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Ecol Appl. 2006 Oct;16(5):1660-73.

Reserve networks based on richness hotspots and representation vary with scale.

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Department of Fish, Wildlife, and Conservation Biology, Colorado State University, Fort Collins 80523, USA.


While the importance of spatial scale in ecology is well established, few studies have investigated the impact of data grain on conservation planning outcomes. In this study, we compared species richness hotspot and representation networks developed at five grain sizes. We used species distribution maps for mammals and birds developed by the Arizona and New Mexico Gap Analysis Programs (GAP) to produce 1-km2, 100-kmn2, 625-km2, 2500-km2, and 10,000-km2 grid cell resolution distribution maps. We used these distribution maps to generate species richness and hotspot (95th quantile) maps for each taxon in each state. Species composition information at each grain size was used to develop two types of representation networks using the reserve selection software MARXAN. Reserve selection analyses were restricted to Arizona birds due to considerable computation requirements. We used MARXAN to create best reserve networks based on the minimum area required to represent each species at least once and equal area networks based on irreplaceability values. We also measured the median area of each species' distribution included in hotspot (mammals and birds of Arizona and New Mexico) and irreplaceability (Arizona birds) networks across all species. Mean area overlap between richness hotspot reserves identified at the five grain sizes was 29% (grand mean for four within-taxon/state comparisons), mean overlap for irreplaceability reserve networks was 32%, and mean overlap for best reserve networks was 53%. Hotspots for mammals and birds showed low overlap with a mean of 30%. Comparison of hotspots and irreplaceability networks showed very low overlap with a mean of 13%. For hotspots, median species distribution area protected within reserves declined monotonically from a high of 11% for 1-km2 networks down to 6% for 10,000-km2 networks. Irreplaceability networks showed a similar, but more variable, pattern of decline. This work clearly shows that map resolution has a profound effect on conservation planning outcomes and that hotspot and representation outcomes may be strikingly dissimilar. Thus, conservation planning is scale dependent, such that reserves developed using coarse-grained data do not subsume fine-grained reserves. Moreover, preserving both full species representation and species rich areas may require combined reserve design strategies.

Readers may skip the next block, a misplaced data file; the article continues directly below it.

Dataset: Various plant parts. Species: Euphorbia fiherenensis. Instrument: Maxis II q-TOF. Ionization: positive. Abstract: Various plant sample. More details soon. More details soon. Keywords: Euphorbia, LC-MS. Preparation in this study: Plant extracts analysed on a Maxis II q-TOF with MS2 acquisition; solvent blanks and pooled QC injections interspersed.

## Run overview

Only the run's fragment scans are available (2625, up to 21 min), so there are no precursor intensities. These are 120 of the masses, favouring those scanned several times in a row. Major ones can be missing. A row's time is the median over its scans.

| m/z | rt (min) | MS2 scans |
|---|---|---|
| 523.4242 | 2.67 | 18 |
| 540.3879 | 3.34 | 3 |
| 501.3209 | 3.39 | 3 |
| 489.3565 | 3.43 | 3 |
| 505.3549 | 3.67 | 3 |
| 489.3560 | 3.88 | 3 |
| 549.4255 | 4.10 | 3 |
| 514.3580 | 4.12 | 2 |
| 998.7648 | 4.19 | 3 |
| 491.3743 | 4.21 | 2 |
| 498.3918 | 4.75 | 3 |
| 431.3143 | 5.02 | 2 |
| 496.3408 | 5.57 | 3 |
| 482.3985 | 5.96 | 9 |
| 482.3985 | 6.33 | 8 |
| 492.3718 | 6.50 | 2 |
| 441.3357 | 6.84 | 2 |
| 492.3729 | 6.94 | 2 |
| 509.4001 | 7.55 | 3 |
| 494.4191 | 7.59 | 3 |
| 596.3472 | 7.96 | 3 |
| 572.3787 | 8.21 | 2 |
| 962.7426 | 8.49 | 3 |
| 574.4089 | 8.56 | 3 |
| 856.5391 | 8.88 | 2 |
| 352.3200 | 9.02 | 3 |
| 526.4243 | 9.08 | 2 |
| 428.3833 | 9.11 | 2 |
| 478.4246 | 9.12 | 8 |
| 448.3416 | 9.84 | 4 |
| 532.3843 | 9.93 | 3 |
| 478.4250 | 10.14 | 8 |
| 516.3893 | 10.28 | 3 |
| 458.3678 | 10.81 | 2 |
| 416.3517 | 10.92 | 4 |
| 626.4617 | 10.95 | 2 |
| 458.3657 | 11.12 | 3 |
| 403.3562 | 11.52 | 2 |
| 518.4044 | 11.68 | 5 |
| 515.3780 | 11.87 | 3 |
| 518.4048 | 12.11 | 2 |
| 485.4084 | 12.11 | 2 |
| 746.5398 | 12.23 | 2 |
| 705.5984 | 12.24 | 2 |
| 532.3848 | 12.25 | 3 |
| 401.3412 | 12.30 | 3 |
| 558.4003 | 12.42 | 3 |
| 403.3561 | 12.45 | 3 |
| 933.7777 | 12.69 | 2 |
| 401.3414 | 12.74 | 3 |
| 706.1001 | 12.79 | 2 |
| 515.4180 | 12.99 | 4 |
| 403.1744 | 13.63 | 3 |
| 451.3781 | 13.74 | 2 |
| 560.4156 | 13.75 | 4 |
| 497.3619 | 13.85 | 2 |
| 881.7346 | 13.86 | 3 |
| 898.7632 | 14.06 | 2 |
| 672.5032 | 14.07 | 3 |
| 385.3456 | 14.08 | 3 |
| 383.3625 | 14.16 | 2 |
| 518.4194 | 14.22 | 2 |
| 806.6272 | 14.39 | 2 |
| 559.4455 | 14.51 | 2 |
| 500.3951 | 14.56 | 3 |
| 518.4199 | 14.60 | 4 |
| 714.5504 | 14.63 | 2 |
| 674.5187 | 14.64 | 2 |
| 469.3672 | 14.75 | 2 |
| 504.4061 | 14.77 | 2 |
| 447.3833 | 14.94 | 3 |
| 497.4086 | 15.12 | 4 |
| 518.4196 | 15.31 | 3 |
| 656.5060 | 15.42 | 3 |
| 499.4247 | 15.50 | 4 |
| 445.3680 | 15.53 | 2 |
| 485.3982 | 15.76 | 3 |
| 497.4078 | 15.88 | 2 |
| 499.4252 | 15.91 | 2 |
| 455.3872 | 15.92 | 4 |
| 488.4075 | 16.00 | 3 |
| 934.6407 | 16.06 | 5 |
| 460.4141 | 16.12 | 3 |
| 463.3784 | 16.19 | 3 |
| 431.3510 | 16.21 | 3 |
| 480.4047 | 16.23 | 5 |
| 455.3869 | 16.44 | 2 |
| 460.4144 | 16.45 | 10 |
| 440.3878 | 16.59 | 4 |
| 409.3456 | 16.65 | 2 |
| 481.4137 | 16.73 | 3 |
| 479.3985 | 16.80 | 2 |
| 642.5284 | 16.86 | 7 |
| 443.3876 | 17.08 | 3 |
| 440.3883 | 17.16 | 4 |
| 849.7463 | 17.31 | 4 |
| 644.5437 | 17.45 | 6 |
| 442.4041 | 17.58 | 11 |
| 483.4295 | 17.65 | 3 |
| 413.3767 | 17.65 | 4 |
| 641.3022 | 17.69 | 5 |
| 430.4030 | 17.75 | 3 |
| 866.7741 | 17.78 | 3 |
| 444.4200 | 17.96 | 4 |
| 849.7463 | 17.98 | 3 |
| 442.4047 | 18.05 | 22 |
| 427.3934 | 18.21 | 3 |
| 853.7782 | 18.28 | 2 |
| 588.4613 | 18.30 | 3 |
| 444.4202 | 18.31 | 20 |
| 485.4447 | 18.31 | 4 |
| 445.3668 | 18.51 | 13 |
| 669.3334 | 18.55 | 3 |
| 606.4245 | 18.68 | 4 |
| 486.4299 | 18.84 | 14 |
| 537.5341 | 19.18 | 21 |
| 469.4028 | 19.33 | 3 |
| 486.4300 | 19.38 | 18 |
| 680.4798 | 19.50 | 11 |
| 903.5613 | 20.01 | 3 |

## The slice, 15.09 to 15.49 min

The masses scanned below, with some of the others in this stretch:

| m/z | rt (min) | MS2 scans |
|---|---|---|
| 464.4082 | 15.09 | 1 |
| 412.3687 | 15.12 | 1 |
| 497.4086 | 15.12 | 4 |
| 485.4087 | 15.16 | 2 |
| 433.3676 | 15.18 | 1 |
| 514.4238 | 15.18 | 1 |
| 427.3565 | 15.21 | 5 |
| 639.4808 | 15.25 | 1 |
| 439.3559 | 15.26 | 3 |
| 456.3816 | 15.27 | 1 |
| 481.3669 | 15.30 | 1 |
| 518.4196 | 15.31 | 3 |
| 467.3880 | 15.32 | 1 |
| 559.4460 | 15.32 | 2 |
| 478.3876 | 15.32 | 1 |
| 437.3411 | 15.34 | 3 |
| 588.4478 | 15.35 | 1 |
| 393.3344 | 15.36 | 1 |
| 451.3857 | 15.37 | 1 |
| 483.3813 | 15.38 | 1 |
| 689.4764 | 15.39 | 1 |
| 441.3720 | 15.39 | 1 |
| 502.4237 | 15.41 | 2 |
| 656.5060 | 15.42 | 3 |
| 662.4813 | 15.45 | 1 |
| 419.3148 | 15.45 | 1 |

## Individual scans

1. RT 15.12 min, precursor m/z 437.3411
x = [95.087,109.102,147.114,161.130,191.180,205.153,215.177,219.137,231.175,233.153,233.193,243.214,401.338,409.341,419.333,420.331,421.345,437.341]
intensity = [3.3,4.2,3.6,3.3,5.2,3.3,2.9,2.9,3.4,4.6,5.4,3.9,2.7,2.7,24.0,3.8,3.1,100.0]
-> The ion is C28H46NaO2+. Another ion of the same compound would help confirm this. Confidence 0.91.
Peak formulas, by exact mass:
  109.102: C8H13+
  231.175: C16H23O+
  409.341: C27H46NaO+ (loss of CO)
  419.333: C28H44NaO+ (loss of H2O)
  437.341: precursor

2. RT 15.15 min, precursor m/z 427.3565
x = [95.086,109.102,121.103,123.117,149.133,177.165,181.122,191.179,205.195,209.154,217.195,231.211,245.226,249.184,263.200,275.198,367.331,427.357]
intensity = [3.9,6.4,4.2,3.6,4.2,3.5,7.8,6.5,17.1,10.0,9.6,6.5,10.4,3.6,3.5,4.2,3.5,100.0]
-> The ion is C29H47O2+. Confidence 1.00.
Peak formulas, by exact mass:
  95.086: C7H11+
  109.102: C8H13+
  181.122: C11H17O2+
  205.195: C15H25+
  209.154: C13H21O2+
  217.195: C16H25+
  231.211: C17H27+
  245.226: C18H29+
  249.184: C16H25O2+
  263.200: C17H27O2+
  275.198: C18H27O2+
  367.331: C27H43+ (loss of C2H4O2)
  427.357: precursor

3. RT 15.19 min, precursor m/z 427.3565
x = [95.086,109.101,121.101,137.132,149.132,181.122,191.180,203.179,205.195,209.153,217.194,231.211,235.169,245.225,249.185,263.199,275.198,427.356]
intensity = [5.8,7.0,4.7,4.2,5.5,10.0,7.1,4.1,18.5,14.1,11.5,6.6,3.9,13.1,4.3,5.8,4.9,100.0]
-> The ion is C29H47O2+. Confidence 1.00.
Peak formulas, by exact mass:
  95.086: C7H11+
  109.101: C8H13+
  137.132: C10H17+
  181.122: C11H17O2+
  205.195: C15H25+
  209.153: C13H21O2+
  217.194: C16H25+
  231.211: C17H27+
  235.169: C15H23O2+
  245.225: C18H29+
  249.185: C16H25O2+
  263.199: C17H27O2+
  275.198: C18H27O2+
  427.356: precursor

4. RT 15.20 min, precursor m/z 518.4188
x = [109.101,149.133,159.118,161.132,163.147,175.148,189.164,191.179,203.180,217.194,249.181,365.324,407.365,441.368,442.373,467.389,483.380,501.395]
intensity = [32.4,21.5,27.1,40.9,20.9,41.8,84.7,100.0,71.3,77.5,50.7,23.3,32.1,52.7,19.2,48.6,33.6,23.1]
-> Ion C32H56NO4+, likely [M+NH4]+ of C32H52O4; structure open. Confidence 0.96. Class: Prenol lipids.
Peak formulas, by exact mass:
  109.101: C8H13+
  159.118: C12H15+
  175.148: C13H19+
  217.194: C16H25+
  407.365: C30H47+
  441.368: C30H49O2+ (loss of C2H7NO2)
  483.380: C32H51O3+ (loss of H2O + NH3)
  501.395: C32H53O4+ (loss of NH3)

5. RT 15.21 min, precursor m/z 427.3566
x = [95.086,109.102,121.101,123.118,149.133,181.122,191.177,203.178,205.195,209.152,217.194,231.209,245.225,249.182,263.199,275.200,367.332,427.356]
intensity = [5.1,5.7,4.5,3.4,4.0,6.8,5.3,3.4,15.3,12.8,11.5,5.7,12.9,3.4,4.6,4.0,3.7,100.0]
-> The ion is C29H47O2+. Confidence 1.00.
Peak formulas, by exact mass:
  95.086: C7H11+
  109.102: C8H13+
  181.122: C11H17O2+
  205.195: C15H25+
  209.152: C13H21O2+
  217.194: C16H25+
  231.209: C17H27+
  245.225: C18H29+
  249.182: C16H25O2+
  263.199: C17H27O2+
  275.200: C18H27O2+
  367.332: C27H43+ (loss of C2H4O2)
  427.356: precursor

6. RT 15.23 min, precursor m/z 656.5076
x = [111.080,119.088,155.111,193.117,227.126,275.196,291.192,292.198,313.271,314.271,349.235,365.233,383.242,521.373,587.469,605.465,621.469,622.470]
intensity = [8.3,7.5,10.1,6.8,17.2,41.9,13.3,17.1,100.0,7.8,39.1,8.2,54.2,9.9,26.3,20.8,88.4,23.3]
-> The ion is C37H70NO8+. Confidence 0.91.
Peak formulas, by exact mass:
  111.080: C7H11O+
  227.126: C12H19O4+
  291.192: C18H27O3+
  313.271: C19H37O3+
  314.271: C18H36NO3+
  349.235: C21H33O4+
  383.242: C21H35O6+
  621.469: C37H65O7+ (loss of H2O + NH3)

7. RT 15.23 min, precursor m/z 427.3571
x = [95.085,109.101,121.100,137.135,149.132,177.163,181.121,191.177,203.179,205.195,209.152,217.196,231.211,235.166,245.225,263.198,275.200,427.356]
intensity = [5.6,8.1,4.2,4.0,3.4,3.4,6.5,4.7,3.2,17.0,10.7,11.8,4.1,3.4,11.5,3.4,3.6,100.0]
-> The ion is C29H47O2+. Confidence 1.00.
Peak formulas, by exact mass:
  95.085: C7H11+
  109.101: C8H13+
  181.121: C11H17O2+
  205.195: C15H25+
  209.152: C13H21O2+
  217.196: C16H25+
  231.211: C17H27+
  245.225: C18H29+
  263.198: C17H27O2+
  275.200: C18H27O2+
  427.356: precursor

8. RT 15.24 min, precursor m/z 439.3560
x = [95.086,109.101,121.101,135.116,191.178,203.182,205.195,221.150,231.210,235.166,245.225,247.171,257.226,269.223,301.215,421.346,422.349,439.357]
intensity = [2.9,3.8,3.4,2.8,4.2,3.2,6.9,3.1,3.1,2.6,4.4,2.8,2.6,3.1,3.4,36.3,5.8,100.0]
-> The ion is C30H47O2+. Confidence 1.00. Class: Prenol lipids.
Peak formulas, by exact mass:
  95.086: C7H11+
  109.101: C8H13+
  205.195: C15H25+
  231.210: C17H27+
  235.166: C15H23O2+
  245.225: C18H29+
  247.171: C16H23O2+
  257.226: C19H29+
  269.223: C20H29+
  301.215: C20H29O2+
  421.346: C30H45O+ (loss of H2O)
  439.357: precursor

[Indexed for MEDLINE]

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